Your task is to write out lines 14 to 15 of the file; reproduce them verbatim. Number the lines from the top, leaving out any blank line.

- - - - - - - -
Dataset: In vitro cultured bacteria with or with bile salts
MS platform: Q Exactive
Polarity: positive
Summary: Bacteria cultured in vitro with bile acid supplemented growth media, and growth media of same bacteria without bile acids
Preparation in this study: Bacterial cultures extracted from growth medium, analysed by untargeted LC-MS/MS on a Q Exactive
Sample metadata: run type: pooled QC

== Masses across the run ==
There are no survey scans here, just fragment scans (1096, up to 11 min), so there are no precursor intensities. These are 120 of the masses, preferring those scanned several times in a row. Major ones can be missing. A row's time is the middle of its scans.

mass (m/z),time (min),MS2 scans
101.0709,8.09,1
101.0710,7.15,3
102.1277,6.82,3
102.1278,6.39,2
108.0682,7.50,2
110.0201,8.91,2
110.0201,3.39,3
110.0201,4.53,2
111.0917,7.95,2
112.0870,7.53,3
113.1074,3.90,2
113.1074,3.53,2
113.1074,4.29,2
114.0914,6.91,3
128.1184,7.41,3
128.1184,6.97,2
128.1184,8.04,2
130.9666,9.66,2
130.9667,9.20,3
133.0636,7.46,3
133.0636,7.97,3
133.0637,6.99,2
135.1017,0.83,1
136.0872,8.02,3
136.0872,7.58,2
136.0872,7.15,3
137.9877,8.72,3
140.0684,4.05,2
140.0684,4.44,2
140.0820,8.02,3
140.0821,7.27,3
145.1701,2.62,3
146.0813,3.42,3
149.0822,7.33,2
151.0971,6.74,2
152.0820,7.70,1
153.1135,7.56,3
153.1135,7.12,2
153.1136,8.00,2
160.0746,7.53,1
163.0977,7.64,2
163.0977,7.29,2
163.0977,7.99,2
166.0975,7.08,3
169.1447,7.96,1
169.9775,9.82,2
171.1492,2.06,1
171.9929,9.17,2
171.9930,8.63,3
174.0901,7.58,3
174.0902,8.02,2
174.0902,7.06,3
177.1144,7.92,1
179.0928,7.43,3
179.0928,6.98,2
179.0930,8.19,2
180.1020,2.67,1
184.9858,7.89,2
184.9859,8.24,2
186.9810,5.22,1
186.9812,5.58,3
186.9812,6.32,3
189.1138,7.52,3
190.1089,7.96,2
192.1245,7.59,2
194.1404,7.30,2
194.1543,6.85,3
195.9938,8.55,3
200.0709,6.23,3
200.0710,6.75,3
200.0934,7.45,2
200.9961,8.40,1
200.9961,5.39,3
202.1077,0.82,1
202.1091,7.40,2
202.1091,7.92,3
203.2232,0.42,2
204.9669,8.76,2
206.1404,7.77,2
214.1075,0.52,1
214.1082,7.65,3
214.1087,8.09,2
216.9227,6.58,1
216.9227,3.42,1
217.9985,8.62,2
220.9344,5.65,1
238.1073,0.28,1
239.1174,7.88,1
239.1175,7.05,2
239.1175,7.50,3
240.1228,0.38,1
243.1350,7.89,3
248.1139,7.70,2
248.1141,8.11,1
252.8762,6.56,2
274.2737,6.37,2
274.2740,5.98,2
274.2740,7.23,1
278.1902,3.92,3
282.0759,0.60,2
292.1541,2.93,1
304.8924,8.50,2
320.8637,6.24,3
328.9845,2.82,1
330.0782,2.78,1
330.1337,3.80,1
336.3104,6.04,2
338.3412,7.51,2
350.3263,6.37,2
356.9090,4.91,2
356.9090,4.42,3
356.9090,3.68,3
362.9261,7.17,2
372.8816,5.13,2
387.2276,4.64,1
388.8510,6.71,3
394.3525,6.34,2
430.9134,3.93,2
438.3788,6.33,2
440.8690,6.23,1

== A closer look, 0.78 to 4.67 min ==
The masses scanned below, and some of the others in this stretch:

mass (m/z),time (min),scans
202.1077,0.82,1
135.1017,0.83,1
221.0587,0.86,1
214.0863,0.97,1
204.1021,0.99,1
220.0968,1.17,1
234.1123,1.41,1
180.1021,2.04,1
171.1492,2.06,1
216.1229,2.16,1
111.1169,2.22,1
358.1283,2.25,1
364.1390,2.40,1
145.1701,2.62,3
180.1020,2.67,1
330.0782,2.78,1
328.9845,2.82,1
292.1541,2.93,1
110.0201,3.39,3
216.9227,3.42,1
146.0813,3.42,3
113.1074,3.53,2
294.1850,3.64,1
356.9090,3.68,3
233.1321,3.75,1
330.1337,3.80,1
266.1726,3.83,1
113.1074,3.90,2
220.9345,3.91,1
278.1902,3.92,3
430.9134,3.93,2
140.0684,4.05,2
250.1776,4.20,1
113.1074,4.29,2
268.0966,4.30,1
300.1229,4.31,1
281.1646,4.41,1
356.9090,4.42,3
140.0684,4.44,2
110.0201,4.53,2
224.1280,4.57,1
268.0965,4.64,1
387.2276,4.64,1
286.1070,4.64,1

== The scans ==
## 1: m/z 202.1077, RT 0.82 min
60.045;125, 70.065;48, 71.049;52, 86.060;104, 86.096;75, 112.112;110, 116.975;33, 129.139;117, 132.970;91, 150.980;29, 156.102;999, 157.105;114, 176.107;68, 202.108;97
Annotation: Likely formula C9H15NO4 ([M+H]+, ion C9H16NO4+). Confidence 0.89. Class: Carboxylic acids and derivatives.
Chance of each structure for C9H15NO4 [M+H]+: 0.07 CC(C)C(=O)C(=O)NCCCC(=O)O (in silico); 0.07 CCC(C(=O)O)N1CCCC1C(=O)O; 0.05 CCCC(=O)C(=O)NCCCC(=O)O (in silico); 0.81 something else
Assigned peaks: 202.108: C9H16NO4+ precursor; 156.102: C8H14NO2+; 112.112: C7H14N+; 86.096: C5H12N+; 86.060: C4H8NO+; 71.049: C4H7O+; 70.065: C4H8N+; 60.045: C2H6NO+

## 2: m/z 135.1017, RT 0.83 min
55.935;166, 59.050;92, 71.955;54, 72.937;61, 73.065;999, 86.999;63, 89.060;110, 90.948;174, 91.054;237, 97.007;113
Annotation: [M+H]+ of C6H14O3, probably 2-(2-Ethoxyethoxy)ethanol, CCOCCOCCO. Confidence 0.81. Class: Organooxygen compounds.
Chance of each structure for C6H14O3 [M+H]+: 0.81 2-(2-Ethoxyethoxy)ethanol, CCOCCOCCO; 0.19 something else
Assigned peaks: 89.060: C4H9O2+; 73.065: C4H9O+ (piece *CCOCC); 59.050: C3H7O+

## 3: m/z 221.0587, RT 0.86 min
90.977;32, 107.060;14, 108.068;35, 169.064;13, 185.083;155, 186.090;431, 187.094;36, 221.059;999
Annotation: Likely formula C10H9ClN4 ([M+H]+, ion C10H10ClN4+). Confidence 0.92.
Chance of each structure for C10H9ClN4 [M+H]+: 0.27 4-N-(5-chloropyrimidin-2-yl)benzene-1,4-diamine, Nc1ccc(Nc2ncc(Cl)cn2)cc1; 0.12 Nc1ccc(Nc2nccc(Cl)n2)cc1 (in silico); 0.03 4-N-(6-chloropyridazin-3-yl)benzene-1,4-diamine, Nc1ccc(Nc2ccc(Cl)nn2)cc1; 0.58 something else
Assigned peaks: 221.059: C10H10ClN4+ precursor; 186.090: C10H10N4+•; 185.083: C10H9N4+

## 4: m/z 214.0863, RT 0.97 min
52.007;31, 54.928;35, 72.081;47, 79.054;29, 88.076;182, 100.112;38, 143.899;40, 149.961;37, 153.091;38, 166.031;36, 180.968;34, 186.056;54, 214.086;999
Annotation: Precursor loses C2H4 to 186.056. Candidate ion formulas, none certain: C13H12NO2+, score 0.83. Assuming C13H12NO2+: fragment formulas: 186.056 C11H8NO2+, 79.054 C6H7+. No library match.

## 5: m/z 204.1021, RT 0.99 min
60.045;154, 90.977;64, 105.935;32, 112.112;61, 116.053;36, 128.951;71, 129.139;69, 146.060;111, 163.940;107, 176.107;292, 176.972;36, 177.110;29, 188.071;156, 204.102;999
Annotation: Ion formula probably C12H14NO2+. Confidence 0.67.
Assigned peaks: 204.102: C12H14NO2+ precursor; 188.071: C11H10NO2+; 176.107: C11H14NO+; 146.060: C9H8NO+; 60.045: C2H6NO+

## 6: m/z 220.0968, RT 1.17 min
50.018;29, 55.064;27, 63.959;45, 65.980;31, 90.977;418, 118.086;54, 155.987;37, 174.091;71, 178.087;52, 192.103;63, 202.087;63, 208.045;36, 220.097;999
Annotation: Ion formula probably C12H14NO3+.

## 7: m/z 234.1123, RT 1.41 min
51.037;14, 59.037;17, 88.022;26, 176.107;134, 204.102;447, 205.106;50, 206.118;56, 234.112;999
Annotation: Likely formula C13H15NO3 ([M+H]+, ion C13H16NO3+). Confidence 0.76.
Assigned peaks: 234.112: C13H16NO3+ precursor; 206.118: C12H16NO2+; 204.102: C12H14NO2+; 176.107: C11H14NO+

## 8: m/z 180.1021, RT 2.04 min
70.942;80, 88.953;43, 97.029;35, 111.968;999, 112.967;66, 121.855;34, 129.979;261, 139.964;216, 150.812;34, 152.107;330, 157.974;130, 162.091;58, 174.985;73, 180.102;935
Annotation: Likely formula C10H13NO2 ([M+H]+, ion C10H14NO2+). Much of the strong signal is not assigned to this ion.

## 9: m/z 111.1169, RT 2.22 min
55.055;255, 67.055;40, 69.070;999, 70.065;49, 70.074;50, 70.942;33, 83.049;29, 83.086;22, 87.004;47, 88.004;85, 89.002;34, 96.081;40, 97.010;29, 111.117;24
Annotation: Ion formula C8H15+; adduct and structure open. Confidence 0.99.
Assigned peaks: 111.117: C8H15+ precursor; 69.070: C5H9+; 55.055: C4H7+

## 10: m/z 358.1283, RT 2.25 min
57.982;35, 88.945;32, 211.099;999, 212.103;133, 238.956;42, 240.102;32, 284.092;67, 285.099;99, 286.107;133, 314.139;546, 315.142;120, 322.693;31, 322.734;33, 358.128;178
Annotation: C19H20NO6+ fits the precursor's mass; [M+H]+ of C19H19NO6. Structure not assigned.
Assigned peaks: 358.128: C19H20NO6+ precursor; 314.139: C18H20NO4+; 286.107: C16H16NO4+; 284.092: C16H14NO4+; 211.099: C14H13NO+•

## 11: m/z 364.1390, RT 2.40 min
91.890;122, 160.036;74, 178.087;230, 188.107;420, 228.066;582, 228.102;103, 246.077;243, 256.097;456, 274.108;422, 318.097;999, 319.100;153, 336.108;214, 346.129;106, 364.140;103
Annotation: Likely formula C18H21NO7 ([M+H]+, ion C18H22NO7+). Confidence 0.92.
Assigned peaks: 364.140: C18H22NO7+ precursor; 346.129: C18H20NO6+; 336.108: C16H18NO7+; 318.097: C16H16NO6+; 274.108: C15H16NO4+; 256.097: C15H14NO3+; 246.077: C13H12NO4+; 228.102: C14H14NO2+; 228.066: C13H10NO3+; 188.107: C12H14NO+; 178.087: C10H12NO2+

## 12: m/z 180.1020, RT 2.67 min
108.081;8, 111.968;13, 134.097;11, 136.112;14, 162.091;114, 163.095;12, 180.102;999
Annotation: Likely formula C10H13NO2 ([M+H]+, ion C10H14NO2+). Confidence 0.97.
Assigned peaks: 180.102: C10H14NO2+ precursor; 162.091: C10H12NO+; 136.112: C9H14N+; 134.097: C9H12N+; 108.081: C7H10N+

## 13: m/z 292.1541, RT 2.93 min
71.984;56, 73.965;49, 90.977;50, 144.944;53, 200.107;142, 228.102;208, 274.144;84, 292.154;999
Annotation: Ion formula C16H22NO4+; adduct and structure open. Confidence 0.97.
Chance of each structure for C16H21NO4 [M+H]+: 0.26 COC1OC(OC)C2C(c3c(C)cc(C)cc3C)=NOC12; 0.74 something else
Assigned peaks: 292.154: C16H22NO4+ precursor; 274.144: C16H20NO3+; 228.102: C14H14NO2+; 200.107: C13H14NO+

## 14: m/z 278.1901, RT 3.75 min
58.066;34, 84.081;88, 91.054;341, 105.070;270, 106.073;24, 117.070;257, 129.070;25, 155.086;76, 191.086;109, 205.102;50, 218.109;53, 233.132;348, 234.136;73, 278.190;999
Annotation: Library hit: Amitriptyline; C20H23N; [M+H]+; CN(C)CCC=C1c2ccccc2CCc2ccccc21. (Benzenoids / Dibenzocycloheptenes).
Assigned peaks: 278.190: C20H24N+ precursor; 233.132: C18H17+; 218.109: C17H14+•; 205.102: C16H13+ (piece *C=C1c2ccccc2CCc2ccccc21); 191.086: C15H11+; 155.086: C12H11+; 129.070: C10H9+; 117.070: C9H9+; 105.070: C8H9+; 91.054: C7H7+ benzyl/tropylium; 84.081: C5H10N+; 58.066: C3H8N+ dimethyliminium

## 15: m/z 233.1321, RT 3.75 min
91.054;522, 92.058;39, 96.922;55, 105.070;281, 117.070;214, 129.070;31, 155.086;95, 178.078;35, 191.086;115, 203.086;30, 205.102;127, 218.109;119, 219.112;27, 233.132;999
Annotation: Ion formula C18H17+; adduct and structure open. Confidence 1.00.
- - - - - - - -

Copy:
108.0682,7.50,2
110.0201,8.91,2